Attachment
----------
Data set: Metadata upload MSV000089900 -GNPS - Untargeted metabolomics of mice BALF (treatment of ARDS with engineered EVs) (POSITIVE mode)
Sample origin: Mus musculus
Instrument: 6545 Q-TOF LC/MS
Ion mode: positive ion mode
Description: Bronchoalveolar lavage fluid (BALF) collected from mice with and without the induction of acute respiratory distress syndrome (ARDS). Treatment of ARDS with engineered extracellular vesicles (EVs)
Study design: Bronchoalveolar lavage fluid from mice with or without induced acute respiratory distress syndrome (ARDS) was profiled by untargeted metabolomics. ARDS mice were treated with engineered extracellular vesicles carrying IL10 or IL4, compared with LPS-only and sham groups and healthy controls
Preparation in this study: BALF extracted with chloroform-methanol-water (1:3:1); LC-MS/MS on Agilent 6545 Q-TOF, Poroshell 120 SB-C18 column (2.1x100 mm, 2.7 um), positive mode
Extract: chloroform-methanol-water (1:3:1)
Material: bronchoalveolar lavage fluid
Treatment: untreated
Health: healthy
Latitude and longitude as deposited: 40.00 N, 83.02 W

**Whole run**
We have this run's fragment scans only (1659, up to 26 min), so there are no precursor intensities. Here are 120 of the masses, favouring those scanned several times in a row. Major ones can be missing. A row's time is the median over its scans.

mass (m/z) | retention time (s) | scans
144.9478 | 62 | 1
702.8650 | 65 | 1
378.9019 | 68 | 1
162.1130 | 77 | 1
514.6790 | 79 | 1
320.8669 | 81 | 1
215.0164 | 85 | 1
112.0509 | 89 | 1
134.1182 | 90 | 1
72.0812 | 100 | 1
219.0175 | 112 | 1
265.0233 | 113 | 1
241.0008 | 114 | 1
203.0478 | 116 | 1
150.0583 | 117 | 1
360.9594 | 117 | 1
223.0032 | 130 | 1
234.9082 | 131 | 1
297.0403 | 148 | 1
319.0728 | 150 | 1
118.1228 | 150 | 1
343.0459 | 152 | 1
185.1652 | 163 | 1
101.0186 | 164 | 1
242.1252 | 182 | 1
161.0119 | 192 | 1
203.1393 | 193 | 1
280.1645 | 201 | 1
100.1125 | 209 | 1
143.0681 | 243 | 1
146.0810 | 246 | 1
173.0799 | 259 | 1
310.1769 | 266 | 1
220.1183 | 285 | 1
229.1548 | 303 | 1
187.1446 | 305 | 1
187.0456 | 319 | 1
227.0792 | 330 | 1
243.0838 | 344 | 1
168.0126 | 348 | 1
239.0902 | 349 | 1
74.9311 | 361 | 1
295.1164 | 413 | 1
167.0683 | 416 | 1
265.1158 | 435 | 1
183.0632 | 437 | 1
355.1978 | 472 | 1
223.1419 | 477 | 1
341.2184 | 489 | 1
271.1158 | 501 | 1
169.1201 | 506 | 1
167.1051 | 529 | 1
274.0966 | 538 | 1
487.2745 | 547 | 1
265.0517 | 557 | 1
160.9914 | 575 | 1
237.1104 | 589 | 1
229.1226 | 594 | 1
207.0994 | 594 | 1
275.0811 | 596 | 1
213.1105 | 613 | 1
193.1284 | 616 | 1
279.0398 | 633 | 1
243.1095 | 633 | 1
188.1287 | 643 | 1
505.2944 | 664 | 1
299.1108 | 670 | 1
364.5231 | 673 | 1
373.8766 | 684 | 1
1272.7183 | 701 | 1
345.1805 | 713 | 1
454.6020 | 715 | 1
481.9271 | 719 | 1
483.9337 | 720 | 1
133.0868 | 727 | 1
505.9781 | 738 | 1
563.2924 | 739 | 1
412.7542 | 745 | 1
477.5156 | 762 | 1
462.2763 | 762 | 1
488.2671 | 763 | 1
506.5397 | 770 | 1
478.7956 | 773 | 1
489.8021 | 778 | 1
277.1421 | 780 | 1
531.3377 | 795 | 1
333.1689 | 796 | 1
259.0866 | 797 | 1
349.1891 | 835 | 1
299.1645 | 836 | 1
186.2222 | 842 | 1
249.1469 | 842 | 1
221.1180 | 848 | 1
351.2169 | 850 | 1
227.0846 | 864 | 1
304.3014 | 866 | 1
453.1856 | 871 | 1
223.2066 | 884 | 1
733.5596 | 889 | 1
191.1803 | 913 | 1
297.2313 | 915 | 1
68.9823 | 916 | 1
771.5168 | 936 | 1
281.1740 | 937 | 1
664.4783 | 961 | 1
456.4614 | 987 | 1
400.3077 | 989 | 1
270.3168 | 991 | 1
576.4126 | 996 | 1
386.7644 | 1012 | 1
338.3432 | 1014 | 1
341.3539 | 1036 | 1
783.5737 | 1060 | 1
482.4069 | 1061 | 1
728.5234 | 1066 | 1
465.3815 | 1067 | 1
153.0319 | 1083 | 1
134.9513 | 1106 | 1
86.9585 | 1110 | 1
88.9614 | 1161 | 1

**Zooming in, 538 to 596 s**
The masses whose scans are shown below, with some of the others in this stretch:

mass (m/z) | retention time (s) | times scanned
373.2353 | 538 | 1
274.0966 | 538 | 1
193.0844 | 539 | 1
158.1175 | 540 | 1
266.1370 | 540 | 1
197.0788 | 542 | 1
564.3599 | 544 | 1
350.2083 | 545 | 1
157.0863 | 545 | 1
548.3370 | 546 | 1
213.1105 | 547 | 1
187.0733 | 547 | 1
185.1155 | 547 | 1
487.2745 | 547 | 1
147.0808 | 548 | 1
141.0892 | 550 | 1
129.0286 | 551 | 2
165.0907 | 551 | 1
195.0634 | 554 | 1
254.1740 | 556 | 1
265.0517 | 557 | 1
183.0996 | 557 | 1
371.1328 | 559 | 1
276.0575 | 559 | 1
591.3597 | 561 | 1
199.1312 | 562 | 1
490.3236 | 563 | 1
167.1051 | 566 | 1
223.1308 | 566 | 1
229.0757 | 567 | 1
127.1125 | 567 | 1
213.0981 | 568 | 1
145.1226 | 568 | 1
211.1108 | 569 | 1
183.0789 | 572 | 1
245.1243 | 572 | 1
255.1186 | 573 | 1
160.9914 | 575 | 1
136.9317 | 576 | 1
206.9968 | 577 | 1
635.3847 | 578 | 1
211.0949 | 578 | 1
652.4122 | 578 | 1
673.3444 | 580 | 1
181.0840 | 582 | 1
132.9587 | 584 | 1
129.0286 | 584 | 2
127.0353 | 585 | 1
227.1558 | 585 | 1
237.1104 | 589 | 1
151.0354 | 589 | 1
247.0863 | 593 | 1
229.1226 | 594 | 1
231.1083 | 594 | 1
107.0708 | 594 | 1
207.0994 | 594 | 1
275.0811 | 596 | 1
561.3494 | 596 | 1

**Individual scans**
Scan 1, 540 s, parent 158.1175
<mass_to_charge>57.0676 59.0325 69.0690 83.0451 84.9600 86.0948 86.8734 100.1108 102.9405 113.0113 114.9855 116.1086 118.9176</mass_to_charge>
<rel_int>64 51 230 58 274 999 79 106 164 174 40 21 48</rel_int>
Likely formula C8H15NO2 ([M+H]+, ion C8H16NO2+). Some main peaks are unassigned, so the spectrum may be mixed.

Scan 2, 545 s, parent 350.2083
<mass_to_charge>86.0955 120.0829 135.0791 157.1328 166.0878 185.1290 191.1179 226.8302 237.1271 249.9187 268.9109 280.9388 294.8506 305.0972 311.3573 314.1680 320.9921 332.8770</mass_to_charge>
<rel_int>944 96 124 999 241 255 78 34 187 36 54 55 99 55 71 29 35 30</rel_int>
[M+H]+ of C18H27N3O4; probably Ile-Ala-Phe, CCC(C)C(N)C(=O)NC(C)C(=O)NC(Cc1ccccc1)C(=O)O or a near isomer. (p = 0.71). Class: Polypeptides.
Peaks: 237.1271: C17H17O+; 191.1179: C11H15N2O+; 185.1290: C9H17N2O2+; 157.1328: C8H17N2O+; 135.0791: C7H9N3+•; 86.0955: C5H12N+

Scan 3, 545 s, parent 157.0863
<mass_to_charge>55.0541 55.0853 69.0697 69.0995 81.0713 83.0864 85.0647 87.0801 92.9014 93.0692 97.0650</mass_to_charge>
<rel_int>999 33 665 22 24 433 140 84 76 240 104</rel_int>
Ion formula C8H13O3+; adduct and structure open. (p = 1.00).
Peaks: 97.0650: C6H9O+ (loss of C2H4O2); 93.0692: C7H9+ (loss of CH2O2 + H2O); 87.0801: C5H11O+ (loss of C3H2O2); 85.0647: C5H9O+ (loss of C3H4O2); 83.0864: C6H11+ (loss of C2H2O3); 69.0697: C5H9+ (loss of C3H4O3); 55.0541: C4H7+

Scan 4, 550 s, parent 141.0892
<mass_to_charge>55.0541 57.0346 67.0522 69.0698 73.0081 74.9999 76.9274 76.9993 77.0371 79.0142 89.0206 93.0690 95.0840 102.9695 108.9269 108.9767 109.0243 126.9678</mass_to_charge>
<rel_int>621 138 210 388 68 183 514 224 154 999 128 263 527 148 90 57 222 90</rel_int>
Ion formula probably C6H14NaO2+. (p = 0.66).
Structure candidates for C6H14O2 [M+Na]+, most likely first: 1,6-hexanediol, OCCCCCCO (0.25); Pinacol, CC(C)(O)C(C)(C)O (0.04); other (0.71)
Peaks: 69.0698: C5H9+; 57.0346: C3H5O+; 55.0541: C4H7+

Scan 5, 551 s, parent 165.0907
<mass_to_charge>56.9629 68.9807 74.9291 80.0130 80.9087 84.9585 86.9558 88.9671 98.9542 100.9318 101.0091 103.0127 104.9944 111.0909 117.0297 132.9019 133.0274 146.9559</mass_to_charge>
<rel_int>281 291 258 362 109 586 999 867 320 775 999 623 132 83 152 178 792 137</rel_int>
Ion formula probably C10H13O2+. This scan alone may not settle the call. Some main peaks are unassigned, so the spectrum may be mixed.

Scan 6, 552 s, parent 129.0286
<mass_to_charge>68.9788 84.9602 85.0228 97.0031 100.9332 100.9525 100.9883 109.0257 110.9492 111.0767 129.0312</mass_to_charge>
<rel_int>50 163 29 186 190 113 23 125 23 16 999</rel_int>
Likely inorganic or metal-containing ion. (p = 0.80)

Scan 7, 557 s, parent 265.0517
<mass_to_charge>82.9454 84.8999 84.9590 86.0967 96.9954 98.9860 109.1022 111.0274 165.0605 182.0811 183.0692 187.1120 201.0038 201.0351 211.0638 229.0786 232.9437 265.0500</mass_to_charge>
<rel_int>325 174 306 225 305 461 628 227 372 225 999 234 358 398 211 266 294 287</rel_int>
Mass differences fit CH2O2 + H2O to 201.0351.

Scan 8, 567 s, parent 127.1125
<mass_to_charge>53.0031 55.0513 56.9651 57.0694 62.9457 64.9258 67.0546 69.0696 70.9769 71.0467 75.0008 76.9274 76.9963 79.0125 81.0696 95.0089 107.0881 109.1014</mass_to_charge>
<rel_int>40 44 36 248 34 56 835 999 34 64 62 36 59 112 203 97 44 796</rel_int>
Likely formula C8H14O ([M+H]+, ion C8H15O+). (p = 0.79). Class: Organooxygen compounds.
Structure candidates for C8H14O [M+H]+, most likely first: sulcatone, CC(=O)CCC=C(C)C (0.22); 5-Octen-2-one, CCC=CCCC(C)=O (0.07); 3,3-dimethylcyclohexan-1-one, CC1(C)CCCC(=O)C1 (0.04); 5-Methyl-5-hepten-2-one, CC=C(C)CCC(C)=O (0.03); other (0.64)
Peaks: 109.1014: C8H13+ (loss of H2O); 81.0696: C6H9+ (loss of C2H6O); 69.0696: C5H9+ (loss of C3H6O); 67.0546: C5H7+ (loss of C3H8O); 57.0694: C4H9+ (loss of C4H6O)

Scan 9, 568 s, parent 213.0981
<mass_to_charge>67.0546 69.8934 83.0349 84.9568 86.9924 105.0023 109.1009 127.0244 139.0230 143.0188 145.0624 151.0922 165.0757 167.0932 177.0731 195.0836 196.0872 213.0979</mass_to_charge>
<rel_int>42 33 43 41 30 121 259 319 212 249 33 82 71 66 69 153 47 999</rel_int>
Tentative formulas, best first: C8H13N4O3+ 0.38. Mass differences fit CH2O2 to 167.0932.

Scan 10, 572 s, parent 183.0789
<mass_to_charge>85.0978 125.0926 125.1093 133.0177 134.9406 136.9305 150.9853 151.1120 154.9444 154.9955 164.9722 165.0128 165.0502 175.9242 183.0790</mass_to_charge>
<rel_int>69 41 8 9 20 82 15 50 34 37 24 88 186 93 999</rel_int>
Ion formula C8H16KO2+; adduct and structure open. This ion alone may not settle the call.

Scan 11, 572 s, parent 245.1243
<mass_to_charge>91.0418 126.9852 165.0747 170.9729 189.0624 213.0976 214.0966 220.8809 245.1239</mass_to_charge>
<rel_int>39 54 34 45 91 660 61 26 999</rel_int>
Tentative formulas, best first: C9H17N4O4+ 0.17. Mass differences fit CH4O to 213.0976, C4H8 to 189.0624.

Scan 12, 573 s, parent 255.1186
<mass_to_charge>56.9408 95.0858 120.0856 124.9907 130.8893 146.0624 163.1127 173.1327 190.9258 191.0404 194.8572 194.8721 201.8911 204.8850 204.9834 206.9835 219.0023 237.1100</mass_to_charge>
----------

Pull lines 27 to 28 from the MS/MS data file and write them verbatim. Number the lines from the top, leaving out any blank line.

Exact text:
265.0233 | 113 | 1
241.0008 | 114 | 1